1. Wheel and Deal: When joining a gym see if the facility is running any specials such as the first month being free or waiving the registration fee. Maybe they have a special couples rate for your significant other. Most fitness facilities want your business so they will try to work with you to get you in their door, but don’t be afraid to ask about special offers just in case they were not offered up front. For college students there are ways to utilize on-campus facilities such as recreation centers specifically for students which are usually included in the price for tuition. Many facilities will also offer student discounts.

2. Buy in Bulk

2. Buy in Bulk: Get a membership at a local wholesale warehouse. They sell foods in bulk which break down to be cheaper per serving. Remember when buying in bulk to freeze most of your meats and thaw as you prepare them for the week ahead. You can easily buy large amounts of chicken, ground meats, beef, oatmeal, rice, frozen vegetables, milk, and other staples of your nutrition plan. You will have large amounts of food and less trips to the store.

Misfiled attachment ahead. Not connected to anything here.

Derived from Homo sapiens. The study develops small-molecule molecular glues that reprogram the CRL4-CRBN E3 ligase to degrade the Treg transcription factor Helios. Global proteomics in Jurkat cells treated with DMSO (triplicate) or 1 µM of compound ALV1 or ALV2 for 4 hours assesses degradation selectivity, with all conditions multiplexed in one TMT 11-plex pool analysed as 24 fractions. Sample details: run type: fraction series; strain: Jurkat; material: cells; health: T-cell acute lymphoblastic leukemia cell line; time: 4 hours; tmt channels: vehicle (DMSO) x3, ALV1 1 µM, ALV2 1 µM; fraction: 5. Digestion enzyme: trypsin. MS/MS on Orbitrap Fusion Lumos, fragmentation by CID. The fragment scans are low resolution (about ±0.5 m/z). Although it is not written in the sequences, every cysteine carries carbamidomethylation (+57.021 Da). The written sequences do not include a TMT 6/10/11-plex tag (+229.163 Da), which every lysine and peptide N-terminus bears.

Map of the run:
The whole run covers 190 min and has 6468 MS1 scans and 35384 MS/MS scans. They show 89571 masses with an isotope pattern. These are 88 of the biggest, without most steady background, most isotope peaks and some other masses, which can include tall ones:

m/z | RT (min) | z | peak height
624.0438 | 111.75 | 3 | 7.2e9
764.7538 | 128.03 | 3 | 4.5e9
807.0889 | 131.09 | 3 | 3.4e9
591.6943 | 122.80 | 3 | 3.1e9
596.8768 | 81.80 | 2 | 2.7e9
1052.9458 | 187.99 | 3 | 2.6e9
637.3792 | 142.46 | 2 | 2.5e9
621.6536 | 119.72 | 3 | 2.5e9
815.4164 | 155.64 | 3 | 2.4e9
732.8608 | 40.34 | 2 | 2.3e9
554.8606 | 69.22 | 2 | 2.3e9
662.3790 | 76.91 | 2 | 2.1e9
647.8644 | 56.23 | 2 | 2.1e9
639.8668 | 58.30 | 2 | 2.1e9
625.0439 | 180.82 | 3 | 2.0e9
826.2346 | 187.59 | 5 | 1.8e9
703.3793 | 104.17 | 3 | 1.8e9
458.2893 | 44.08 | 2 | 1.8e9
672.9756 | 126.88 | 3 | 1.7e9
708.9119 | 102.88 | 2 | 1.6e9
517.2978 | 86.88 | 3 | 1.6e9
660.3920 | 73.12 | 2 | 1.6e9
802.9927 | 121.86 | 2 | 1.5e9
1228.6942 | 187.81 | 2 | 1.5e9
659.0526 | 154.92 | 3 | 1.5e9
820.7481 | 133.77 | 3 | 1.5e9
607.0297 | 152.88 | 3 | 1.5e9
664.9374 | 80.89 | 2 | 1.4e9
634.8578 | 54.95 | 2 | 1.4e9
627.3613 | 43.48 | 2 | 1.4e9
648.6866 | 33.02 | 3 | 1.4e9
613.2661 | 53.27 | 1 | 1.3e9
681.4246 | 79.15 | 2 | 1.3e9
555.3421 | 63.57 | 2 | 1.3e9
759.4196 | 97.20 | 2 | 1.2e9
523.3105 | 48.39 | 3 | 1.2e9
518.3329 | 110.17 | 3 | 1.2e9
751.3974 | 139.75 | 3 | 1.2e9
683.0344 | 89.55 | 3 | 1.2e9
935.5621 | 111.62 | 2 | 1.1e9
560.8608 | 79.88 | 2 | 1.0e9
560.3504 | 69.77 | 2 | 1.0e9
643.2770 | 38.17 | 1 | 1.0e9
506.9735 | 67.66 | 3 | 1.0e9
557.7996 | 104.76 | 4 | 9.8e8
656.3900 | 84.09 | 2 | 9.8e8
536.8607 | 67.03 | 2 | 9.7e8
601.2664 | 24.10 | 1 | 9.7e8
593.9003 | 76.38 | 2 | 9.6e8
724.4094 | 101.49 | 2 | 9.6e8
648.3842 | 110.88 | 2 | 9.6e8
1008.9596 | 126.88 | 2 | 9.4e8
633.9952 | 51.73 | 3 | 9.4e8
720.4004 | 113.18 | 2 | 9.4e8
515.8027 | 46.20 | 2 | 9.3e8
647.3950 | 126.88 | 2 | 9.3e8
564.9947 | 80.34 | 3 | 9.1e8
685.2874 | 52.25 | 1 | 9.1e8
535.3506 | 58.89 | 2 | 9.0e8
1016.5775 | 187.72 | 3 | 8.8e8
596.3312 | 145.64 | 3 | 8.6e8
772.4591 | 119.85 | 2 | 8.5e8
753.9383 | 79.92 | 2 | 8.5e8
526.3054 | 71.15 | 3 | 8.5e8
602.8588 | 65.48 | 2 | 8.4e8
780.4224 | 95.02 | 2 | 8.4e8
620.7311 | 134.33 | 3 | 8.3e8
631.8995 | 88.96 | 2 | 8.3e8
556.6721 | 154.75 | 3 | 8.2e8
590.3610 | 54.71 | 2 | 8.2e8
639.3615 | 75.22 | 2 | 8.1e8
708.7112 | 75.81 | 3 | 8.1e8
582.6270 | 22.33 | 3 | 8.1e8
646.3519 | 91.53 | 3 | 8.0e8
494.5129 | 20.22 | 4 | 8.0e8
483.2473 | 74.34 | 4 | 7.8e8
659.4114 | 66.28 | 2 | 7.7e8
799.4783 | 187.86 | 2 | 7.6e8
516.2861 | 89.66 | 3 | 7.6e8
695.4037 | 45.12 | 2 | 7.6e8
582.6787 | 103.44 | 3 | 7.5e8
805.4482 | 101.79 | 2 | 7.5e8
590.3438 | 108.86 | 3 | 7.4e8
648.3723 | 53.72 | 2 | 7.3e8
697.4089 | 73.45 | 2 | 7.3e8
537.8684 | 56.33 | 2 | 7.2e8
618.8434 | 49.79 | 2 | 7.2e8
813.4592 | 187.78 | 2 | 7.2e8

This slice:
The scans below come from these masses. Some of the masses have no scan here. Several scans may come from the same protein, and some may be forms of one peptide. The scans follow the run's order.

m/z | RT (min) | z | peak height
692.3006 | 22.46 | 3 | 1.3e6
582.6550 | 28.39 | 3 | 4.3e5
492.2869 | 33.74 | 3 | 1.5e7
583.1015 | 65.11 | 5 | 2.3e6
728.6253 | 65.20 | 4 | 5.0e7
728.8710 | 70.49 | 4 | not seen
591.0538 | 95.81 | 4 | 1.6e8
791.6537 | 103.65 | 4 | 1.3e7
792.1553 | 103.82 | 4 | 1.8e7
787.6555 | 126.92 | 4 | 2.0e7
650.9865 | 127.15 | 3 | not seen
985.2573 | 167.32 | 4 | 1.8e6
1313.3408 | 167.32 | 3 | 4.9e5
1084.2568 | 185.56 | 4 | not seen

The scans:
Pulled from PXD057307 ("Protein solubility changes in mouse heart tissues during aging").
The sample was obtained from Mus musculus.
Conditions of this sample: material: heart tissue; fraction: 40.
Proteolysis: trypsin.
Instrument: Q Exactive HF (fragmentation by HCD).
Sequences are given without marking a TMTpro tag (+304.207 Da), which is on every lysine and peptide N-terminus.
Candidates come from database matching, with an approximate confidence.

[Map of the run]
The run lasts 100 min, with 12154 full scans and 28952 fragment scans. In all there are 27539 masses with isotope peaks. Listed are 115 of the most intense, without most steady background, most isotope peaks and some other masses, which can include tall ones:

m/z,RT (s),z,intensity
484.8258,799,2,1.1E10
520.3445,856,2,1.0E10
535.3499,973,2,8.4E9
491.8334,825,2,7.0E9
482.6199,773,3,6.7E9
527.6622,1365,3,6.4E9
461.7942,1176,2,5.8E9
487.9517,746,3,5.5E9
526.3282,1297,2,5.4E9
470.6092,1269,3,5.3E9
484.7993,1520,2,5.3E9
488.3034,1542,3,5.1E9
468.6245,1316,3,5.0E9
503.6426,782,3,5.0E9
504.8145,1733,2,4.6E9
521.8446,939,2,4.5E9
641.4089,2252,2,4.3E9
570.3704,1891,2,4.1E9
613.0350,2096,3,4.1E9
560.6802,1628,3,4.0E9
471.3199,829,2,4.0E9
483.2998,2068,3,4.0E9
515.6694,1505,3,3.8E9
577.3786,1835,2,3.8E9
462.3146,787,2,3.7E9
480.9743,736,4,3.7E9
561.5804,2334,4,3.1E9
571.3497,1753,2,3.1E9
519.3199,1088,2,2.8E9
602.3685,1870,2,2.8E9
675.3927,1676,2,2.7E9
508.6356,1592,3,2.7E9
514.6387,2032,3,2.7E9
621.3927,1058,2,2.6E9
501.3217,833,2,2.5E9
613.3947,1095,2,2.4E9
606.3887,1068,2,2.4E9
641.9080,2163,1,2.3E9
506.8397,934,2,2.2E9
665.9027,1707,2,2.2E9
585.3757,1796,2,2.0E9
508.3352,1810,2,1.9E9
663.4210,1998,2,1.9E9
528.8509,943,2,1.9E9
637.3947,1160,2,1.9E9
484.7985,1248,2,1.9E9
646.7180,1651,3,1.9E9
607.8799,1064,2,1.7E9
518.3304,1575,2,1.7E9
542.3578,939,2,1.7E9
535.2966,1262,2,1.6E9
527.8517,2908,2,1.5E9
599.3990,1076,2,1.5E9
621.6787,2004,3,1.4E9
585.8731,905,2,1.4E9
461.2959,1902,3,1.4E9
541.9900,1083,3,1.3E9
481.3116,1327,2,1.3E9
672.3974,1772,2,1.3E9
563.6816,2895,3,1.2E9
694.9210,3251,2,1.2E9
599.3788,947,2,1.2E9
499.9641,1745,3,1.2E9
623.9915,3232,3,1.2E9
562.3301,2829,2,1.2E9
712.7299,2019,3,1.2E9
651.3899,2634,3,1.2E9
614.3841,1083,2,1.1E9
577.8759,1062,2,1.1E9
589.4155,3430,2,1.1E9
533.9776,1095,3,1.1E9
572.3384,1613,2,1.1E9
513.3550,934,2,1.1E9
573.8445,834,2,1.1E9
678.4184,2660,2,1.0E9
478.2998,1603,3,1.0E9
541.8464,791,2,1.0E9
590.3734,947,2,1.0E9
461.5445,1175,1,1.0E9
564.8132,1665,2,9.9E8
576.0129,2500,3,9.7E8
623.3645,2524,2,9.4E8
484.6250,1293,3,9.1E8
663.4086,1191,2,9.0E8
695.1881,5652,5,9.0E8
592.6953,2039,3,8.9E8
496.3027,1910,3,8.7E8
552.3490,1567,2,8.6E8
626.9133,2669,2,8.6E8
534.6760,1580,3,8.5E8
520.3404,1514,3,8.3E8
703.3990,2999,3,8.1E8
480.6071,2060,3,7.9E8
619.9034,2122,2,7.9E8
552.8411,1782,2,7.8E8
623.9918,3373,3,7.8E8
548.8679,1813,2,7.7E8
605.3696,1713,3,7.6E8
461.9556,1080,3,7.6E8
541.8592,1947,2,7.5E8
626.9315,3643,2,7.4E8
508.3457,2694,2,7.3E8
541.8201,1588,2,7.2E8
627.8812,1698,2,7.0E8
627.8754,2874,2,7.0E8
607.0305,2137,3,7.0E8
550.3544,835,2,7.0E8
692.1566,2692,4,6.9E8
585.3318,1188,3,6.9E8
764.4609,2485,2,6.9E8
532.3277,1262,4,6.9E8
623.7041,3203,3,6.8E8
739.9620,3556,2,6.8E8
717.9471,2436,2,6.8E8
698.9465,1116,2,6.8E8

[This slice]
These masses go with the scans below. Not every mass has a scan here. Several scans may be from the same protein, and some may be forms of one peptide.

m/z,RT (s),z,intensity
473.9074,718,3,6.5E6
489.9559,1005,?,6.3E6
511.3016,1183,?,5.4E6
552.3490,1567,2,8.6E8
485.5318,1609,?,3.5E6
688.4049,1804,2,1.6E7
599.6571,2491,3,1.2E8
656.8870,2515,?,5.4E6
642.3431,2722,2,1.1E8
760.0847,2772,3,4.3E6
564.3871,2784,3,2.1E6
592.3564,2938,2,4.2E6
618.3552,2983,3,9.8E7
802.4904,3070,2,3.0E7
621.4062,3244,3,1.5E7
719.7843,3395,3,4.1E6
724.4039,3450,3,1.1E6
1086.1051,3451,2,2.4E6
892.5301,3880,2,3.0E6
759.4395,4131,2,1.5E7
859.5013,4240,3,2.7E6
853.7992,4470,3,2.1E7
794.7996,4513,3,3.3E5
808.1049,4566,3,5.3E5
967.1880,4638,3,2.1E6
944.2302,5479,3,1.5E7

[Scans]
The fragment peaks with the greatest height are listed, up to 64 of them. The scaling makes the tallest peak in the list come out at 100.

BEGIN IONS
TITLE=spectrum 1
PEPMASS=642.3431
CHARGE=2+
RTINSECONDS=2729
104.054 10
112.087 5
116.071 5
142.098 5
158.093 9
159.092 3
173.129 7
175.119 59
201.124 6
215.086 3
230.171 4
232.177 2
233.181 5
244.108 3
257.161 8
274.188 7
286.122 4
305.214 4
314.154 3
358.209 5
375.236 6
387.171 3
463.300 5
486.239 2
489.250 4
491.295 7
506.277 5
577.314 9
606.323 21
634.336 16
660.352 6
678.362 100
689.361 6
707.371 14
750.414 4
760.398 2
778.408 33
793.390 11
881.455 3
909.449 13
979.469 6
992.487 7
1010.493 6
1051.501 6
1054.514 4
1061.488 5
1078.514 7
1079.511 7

3. Clip Coupons

3. Clip Coupons: If you do not have access to one of those wholesale stores you can always find ways to save at your local grocer. Many stores have special discount cards, coupons to save 10 or 15%, and 2 for 1 deals. Keep an eye on their deals and what time of the week they are running them.


4. Be Supplement Savvy

4. Be Supplement Savvy: As I said regarding food, have the same mindset with supplements. Look for deals at your local supplement store. Find out if they have specials during each month and/or if they have a special discount club to belong to. Even better, look online for great prices. Many sites will also offer you free gifts with your purchases. Compare prices and carefully look at prices per serving as to serving sizes and servings per container vary from product to product.